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When someone is arrested, the constitution requires that a reasonable bond be set. A bond does not have to be set for capital offences. Posting bond allows for the accused to be released from jail while their case is pending. Bonds are also used by the courts to secure that the accused will appear for court. If the accused does not appear for a scheduled court date, the bond may be forfeited and the court can keep what was posted. A bond may also be revoked if the accused violates conditions of his bond and/or had new arrests while on bond. When a bond is forfeited, the party who paid the bond will lose the money or property they posted for the bond. If the bond is revoked the court does not keep the bond, but the defendant may have to post a new bond or stay in jail until the case is resolved. It is very important to make all court appearances while out on bond to avoid having the bond revoked. Once a bond is revoked, the accused may be held until a new bond is set or may be held without bond. If the accused is being held without bond or if the accused is unable to post the bond, he will remain in jail until the case is resolved.

There are usually three different kinds of bonds: cash bonds, commercial surety bonds, and property bonds. In some instances a person may also be released on a personal surety bond or sign out bond. A cash bond is when the entire amount of the bond is paid. If a cash bond is posted, the party who paid the bond will be refunded the entire amount paid unless the bond has been forfeited. A commercial surety bond is when someone pays a bonding company a percentage of the bond, and the bonding company posts the remainder of the bond. The percentage is usually 12%. Commercial surety bonds are most common because they are usually the quickest way for someone to be released, and most people can’t afford cash bonds. However, if someone uses a bonding company, the bonding company will keep the percentage paid as their fee, and the party who paid them is not entitled to have any of the money returned after the case has concluded. Property bonds are when someone posts the equity in a piece of immovable property (land) as the bond. Personal surety or sign out bonds are when the court allows someone to sign an agreement that the defendant will appear in court, and if the defendant does not appear in court, the person who signed them out will have to pay the bond.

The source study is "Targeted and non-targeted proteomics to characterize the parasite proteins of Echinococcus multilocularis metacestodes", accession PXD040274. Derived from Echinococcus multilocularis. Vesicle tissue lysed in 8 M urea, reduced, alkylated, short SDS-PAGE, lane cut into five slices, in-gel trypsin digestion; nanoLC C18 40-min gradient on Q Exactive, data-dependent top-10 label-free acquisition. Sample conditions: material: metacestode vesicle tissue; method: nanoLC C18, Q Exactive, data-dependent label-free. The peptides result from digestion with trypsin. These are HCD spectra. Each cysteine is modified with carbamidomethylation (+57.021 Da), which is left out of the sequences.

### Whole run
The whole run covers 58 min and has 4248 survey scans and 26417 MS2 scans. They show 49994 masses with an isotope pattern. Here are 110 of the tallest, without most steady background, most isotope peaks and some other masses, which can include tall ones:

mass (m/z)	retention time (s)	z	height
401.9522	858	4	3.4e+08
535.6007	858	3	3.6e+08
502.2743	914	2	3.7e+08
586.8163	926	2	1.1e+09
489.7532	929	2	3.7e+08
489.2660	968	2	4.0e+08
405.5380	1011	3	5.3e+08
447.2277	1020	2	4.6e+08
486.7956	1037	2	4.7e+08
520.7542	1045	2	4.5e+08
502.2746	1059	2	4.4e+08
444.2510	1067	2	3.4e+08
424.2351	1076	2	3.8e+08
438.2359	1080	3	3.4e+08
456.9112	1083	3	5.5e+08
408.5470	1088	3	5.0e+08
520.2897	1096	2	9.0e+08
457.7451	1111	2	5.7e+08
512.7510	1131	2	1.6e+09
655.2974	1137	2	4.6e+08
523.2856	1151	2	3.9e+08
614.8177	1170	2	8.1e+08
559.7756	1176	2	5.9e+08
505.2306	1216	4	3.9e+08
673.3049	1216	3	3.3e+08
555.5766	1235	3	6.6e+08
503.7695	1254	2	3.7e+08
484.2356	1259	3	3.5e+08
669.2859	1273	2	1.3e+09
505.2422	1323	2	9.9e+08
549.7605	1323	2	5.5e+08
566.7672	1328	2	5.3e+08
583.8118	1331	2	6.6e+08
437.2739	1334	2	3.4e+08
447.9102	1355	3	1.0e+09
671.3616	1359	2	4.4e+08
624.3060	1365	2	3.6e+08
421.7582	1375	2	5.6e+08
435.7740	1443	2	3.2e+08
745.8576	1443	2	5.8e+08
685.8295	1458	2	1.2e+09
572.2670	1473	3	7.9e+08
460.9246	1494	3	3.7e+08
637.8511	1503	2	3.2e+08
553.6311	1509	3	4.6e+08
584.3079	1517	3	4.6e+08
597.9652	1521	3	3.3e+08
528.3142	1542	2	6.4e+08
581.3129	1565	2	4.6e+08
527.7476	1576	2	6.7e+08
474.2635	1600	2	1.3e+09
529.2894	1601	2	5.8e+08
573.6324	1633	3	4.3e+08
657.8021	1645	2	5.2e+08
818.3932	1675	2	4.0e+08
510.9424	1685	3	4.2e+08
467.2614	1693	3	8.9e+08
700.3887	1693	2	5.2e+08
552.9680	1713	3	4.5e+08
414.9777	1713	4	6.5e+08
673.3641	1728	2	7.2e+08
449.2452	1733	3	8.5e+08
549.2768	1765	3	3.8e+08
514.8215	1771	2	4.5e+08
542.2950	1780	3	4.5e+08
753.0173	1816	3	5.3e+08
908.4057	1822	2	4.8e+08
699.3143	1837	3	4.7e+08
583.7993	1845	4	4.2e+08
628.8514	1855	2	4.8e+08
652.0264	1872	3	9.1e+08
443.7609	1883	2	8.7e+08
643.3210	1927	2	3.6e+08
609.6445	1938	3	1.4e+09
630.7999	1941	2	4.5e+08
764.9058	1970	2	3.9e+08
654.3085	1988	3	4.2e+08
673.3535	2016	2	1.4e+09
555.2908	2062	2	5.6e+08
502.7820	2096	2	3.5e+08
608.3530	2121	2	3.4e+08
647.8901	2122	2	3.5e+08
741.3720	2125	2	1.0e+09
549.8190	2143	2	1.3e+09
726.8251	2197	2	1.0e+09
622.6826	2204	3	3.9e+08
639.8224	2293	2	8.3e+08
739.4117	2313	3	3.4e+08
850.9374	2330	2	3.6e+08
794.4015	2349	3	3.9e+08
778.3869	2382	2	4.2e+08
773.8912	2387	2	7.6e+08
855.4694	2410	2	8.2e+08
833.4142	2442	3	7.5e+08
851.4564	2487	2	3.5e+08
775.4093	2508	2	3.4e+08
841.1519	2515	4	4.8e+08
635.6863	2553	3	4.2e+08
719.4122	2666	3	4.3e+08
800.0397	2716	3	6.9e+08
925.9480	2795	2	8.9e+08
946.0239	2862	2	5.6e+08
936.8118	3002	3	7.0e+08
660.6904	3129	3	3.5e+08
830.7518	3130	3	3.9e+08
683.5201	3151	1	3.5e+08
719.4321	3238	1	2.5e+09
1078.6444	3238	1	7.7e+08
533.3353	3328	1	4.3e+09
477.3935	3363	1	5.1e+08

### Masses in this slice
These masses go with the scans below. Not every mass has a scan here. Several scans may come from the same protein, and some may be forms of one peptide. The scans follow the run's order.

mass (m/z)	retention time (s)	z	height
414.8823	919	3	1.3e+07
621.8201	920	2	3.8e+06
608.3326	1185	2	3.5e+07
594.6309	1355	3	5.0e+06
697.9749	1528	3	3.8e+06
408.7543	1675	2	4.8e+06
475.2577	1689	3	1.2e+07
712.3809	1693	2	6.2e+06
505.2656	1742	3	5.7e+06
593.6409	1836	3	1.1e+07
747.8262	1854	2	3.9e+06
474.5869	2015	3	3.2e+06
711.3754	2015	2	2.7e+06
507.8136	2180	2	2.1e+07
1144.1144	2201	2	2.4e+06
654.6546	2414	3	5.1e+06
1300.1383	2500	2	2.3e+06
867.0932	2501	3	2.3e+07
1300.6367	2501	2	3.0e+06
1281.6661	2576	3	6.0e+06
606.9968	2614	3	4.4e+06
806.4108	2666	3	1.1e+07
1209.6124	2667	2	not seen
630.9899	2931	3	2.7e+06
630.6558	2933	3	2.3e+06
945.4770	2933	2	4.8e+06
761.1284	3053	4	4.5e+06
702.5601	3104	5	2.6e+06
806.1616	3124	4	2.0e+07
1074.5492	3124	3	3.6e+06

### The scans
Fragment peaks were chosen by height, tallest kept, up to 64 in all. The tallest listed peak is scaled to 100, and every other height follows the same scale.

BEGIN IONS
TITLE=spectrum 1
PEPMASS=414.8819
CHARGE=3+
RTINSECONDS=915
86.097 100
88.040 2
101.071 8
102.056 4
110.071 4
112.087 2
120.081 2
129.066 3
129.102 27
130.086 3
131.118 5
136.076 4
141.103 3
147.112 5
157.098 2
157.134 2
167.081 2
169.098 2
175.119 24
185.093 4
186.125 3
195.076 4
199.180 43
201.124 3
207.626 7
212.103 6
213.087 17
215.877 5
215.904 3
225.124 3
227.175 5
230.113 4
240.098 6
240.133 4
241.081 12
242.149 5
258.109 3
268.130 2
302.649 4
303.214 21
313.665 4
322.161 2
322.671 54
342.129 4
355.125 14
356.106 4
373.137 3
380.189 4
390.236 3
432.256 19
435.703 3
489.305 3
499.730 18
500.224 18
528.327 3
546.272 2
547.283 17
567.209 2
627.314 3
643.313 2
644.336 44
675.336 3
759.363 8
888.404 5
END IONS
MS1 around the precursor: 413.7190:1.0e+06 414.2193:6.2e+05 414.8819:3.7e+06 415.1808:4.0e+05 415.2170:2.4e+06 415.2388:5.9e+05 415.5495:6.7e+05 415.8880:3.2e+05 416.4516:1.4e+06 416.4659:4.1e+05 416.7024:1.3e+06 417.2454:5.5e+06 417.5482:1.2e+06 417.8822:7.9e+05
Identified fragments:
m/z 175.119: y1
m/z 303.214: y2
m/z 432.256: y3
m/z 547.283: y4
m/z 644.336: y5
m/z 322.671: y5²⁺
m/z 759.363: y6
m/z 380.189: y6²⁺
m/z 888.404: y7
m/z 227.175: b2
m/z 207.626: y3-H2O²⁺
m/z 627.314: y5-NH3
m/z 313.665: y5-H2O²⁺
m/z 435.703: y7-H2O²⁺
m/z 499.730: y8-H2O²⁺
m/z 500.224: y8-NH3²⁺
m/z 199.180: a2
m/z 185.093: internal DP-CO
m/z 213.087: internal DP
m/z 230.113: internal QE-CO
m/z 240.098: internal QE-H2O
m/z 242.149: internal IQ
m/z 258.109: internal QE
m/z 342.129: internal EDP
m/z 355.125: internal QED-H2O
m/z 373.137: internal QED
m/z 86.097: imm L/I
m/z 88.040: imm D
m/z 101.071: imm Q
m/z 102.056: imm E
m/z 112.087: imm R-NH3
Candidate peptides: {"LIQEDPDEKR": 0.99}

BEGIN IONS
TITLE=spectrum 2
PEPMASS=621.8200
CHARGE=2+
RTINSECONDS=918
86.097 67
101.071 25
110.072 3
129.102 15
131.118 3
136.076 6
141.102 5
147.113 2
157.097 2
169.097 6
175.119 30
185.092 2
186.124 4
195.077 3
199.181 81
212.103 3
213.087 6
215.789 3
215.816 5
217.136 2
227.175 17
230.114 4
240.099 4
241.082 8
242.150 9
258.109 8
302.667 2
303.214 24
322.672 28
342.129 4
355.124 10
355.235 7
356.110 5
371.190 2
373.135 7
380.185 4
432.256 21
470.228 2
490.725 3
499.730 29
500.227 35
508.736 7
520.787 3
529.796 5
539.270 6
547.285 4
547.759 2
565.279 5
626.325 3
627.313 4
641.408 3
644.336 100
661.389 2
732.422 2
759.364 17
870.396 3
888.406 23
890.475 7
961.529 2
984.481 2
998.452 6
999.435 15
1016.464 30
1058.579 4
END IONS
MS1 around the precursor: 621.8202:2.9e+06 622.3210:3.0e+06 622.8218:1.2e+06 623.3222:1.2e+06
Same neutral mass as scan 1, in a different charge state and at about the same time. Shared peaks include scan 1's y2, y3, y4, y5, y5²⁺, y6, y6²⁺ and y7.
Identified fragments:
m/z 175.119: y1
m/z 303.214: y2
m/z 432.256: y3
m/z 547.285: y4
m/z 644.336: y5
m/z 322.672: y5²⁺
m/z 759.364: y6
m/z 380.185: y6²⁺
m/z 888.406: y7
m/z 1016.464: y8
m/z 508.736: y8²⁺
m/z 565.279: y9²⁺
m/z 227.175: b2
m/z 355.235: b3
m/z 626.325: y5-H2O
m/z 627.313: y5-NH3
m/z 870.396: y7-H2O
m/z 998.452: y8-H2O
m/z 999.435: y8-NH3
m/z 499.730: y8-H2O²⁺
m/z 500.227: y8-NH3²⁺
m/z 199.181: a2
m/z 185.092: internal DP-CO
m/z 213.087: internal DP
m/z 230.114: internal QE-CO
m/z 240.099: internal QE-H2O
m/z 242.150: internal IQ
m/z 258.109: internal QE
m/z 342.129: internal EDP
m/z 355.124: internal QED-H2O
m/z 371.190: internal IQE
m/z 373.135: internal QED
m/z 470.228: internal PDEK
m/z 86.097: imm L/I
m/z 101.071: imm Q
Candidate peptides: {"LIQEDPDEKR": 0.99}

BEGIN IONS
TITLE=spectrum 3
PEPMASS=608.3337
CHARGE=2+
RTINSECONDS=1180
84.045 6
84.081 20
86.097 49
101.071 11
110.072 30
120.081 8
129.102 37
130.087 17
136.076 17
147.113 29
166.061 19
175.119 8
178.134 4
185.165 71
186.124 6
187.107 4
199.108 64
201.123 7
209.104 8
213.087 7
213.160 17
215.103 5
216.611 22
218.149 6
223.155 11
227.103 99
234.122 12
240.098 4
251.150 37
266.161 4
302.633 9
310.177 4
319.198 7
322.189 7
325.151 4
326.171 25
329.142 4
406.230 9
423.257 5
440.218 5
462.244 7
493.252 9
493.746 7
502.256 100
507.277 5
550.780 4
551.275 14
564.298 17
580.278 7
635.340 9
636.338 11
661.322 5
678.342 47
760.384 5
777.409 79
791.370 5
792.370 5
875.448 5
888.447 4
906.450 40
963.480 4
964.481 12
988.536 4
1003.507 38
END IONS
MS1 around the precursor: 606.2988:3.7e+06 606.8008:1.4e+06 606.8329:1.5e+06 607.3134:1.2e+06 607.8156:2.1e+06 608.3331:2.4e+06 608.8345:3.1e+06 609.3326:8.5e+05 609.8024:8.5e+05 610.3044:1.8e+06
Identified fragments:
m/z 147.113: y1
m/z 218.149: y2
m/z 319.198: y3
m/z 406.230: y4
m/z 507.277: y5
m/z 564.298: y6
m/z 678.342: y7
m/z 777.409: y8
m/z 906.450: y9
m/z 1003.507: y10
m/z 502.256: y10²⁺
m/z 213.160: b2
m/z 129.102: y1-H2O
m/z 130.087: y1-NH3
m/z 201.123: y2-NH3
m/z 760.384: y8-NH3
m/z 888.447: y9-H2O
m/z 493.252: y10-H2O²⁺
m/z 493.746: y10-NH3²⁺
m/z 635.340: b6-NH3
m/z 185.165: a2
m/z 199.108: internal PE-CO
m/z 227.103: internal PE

The type of bond that is best for an accused depends on many factors. An attorney can help determine which type of bond may be best for someone, but attorneys are not permitted to bond clients out of jail. If you are thinking about bonding someone out of jail, it may be best to contact an attorney so he can fully explain the process. Attorneys may also assist in getting bonds set quickly and/or having bonds reduced.

If you need help with a bond issue, contact Ben LaBranche at (225) 927-5495.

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